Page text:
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Manners are forms of social interaction .

A society evaluates certain forms of behavior (manners) negatively (e.g. as coarse, raw, rude, impolite, ill-mannered, cowardly) or positively (e.g. as well-educated, polite, cultivated , noble, brave) and differentiates between “good "And" bad "manners. In the German language, the word “manners” is often used without the addition “gut” and nevertheless means “good manners”.

Manners also function as identity-creating signs of belonging to a society or a social group within a society .

Manners and etiquette

Even specialist authors often use the words "manners" and " etiquette " with the same meaning . In a narrow sense, however, it means different things:

  • The expression manners (behavior, manners) describes concrete behavioral habits: the way in which a person actually handles certain social situations, e.g. B. whether and with what words, what gestures etc. he greets another person when he meets her.
  • The term etiquette contrast, refers to a ( written or unwritten) rule canon , are set out in the processes of social interaction, such. B. the rules as to whether and with which words and which gestures a person has to greet another.

The expression manners comes from the French la manière , manner '(cf. manner ' individuality, handwriting 'in art and manner ' ornament 'in music).


One of the first "mediators" of education and manners was Erasmus of Rotterdam (1466–1536), who provided a guide with his "education books" for princes ( Fürstenspiegel ) and his etiquette ( de civilitate ). The work On Dealing with People by Freiherr Knigge (1752–1796), first published in 1788, was also sociologically oriented .

Contrary to today's popular opinion, the book is by no means a behavioral guide with advice on questions of the kind: "Which fork can be used with which knife for which food?" Only after Knigges death was his book repeatedly rewritten by editors and so on more and more of a decency primer , a modern etiquette .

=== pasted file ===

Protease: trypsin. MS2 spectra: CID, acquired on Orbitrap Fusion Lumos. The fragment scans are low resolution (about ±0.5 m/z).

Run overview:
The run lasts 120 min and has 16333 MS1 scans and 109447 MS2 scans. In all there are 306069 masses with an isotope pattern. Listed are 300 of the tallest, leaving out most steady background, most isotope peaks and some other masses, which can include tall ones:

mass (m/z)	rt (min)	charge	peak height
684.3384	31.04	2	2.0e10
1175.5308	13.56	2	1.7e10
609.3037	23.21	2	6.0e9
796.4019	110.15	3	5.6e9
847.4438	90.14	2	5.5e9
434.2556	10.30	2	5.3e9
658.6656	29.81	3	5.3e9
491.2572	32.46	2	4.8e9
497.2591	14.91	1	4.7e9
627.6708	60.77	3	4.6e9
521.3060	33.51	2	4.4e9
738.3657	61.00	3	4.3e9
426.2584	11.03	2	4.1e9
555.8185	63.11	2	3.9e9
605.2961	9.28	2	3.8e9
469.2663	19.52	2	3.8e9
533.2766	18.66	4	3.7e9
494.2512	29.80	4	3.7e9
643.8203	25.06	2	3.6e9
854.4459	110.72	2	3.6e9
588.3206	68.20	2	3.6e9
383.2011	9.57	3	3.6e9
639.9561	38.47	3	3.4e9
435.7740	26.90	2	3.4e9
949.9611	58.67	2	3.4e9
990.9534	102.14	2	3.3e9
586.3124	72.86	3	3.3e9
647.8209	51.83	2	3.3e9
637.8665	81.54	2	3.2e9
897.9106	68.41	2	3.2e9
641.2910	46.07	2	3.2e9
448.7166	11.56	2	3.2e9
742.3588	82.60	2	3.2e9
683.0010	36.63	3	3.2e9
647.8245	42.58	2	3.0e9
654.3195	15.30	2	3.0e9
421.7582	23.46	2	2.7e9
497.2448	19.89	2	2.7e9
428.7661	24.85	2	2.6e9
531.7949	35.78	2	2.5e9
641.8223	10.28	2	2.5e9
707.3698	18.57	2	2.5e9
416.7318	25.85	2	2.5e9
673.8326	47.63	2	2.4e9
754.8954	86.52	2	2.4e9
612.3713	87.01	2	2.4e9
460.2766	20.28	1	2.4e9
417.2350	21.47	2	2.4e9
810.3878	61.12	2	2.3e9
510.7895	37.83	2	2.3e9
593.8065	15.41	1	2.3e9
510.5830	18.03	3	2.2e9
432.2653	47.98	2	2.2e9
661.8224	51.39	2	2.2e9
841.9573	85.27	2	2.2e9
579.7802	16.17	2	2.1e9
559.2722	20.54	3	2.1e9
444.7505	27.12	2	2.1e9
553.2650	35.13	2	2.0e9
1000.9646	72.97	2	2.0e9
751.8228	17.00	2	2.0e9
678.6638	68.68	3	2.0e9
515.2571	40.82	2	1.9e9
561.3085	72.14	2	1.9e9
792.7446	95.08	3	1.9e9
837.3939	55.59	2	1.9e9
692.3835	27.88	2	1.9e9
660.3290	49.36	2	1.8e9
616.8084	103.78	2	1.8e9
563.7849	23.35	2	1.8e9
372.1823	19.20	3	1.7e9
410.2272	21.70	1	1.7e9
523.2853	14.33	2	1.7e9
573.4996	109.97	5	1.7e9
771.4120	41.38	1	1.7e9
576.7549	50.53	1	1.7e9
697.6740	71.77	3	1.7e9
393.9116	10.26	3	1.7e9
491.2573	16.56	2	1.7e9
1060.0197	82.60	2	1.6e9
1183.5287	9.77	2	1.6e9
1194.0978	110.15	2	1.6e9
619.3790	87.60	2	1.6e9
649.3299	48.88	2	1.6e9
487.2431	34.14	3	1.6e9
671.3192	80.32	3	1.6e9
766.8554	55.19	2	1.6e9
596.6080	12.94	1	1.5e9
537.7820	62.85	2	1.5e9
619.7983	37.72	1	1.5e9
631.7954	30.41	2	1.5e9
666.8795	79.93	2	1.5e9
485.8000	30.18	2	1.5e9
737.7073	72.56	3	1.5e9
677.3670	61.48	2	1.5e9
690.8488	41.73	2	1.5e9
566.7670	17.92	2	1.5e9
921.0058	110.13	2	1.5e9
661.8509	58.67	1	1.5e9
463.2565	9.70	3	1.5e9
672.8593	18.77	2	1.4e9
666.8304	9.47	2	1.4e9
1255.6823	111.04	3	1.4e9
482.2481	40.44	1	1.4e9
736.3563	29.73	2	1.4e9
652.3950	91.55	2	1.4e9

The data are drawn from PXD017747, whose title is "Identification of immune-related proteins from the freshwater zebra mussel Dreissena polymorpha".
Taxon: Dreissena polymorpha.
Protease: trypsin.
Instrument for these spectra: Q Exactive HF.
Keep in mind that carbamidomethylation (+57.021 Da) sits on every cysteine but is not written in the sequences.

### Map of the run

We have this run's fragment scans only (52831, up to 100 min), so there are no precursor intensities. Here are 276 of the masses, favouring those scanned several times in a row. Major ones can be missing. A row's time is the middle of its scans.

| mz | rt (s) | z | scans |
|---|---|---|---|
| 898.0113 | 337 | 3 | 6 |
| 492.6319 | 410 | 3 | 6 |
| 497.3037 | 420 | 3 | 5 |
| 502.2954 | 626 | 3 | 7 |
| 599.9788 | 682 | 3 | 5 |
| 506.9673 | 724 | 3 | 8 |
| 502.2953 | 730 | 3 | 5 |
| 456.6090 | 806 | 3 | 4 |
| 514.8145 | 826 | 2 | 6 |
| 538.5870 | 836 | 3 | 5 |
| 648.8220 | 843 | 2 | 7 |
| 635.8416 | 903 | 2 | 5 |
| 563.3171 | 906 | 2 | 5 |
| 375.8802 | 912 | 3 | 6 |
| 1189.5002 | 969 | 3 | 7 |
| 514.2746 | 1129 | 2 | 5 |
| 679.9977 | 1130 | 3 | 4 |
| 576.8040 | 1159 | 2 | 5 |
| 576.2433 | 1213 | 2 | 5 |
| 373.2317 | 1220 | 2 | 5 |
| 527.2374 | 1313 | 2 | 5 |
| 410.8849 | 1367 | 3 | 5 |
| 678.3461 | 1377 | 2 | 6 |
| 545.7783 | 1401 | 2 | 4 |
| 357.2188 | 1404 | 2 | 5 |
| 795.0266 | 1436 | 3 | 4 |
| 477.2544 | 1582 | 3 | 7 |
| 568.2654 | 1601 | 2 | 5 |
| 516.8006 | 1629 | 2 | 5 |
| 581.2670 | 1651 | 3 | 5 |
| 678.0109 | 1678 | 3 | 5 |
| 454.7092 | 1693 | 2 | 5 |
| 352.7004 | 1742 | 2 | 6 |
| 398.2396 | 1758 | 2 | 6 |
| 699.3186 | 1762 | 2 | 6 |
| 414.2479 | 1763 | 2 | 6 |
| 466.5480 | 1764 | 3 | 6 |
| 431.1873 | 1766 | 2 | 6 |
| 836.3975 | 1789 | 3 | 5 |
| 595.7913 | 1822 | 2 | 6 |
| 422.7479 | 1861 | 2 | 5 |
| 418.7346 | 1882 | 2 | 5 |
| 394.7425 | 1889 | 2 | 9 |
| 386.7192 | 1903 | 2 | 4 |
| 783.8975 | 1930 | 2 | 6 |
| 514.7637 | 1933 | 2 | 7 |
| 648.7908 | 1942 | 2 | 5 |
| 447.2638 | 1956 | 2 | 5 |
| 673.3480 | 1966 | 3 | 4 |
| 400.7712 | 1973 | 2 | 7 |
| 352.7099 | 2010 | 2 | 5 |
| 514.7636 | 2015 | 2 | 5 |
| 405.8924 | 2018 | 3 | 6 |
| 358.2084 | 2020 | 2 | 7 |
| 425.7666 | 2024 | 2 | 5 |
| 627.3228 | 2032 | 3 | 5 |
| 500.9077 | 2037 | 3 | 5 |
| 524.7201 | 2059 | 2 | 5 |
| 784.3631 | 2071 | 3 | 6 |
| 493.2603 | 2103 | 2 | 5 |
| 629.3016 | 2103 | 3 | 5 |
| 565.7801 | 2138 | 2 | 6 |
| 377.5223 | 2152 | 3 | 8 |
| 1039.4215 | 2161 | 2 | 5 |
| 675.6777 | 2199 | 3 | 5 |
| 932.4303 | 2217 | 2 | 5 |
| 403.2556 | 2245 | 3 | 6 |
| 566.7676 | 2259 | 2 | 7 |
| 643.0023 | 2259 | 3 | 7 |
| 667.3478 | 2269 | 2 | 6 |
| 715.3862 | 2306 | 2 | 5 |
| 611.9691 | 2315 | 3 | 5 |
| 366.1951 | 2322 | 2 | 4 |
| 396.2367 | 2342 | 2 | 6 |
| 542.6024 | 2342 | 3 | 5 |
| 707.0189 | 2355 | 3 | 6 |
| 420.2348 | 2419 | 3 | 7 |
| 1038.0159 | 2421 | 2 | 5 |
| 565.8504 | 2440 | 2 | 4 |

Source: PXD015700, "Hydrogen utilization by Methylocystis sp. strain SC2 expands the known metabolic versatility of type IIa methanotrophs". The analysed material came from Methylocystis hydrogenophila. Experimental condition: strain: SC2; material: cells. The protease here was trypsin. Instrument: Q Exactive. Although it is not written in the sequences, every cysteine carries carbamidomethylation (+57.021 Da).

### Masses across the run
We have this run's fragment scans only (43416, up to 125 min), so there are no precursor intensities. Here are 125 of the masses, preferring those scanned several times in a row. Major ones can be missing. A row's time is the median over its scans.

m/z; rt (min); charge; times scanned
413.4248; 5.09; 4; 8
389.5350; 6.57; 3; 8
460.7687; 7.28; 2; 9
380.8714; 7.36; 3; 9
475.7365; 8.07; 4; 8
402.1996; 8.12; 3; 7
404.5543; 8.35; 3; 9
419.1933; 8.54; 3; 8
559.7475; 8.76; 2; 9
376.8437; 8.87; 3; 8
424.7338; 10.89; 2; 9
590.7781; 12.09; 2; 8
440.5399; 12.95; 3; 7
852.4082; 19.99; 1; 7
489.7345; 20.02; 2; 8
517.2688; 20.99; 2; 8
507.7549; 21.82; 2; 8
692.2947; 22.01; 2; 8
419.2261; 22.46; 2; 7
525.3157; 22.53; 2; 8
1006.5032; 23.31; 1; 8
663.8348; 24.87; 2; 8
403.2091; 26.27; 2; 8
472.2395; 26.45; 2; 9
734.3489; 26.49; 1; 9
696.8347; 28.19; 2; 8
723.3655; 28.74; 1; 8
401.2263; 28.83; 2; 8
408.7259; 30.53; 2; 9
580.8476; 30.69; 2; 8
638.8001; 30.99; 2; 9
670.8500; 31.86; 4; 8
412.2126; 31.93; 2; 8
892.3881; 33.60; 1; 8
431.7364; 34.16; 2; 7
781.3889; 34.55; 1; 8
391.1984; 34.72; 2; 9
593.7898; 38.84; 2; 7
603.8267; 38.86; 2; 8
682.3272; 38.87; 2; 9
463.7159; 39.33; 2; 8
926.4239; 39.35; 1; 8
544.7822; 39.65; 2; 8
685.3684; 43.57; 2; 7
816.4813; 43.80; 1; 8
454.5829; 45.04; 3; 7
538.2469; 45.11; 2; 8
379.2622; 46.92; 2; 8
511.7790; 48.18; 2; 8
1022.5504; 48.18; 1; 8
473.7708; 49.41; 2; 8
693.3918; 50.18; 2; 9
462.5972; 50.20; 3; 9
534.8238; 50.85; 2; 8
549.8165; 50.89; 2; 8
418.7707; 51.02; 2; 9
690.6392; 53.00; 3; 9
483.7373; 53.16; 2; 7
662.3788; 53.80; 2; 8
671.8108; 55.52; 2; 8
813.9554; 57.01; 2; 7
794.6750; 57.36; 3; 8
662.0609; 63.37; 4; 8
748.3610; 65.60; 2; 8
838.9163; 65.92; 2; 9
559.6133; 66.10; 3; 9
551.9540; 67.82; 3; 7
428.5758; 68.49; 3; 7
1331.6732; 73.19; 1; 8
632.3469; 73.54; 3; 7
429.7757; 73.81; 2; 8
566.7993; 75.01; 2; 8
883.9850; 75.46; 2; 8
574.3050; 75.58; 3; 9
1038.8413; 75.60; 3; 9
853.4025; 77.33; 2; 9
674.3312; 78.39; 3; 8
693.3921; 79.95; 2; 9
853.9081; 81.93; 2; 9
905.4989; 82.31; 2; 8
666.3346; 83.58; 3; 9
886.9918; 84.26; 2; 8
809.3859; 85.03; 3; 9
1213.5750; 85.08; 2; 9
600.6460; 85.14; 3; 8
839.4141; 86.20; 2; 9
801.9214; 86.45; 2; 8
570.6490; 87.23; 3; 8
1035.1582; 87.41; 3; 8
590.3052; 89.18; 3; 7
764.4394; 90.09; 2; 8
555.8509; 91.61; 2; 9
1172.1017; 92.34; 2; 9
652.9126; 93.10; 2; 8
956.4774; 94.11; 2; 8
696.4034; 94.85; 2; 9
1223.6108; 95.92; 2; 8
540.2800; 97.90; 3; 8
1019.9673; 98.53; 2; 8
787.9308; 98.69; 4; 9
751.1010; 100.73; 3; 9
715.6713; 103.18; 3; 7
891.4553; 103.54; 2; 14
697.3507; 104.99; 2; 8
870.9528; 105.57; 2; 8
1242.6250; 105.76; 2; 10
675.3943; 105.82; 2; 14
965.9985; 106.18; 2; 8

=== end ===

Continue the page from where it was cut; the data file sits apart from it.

During the Wilhelminian era , the counselor Der Gute Ton von Freiherrn Otto von Berger appeared.

Social values ​​and social virtues

Nicolai Hartmann speaks of "values ​​of external contact" and "virtues of contact". Even if the “social values” only constitute a “marginal area of ​​the ethical table of values”, they would have an ethical, moral, relative value: A ruling custom would be needed without which “man would sink into the formless, cultureless” and without the “development of the inner ethos ”.

“No matter how random or conventional the existing forms of intercourse may be, how ridiculous they may appear to those who are placed in them from foreign cultures, they are a profound necessity of life, and whoever hurts them sins against their fellow human beings just as much as the unjust and the loveless . "

- Nicolai Hartmann
Title page to Franz Ebhardt's The Good Sound

See also


Web links

Wiktionary: Etiquette  - explanations of meanings, word origins, synonyms, translations

References and comments

  1. The manners that are regarded as “good” in a specific environment are not always actually practiced there - there is often a gap between claim and reality.
  2. ↑ For example Helen Ann Augst: The big book of manners: The standard work of the "good tone" for all areas of professional and private life , Baden-Baden: Humboldt-Taschenbuch, 2004, ISBN 3-89994-891-2
  3. a b Maud Beetz: The etiquette for the banking business: Improving image values ​​and increasing business success with social skills , Wiesbaden: Gabler, 2009, ISBN 978-3-8349-0797-4 , p. 18 ( restricted online version in the Google Book Search - USA ); Annette Zwahr (editor): Meyer's large pocket dictionary. Bibliographisches Institut, Mannheim 2004, ISBN 3-411-10709-X (keyword "etiquette"); Ursula Kraif (editor): Duden - The foreign dictionary. 9th edition. Dudenverlag, Mannheim 2007, ISBN 978-3-411-04059-9 (keyword "label")
  4. Otto von Berger: The good tone, book of decency and good morals , new edition of the original edition (Vienna 1886): Reprint Primus Verlag, Leipzig July 28, 2009.
  5. ^ Nicolai Hartmann: Ethics. - 3. Edition. - Walter de Gruyter, Berlin 1949, p. 479
  6. ^ A b Nicolai Hartmann: Ethics. - 3. Edition. - Walter de Gruyter, Berlin 1949, p. 483
  7. ^ Nicolai Hartmann: Ethics. - 3. Edition. - Walter de Gruyter, Berlin 1949, p. 482
  8. Nicolai Hartmann, ibid.
  9. ^ Nicolai Hartmann: Ethics. 3. Edition. Walter de Gruyter, Berlin 1949, p. 480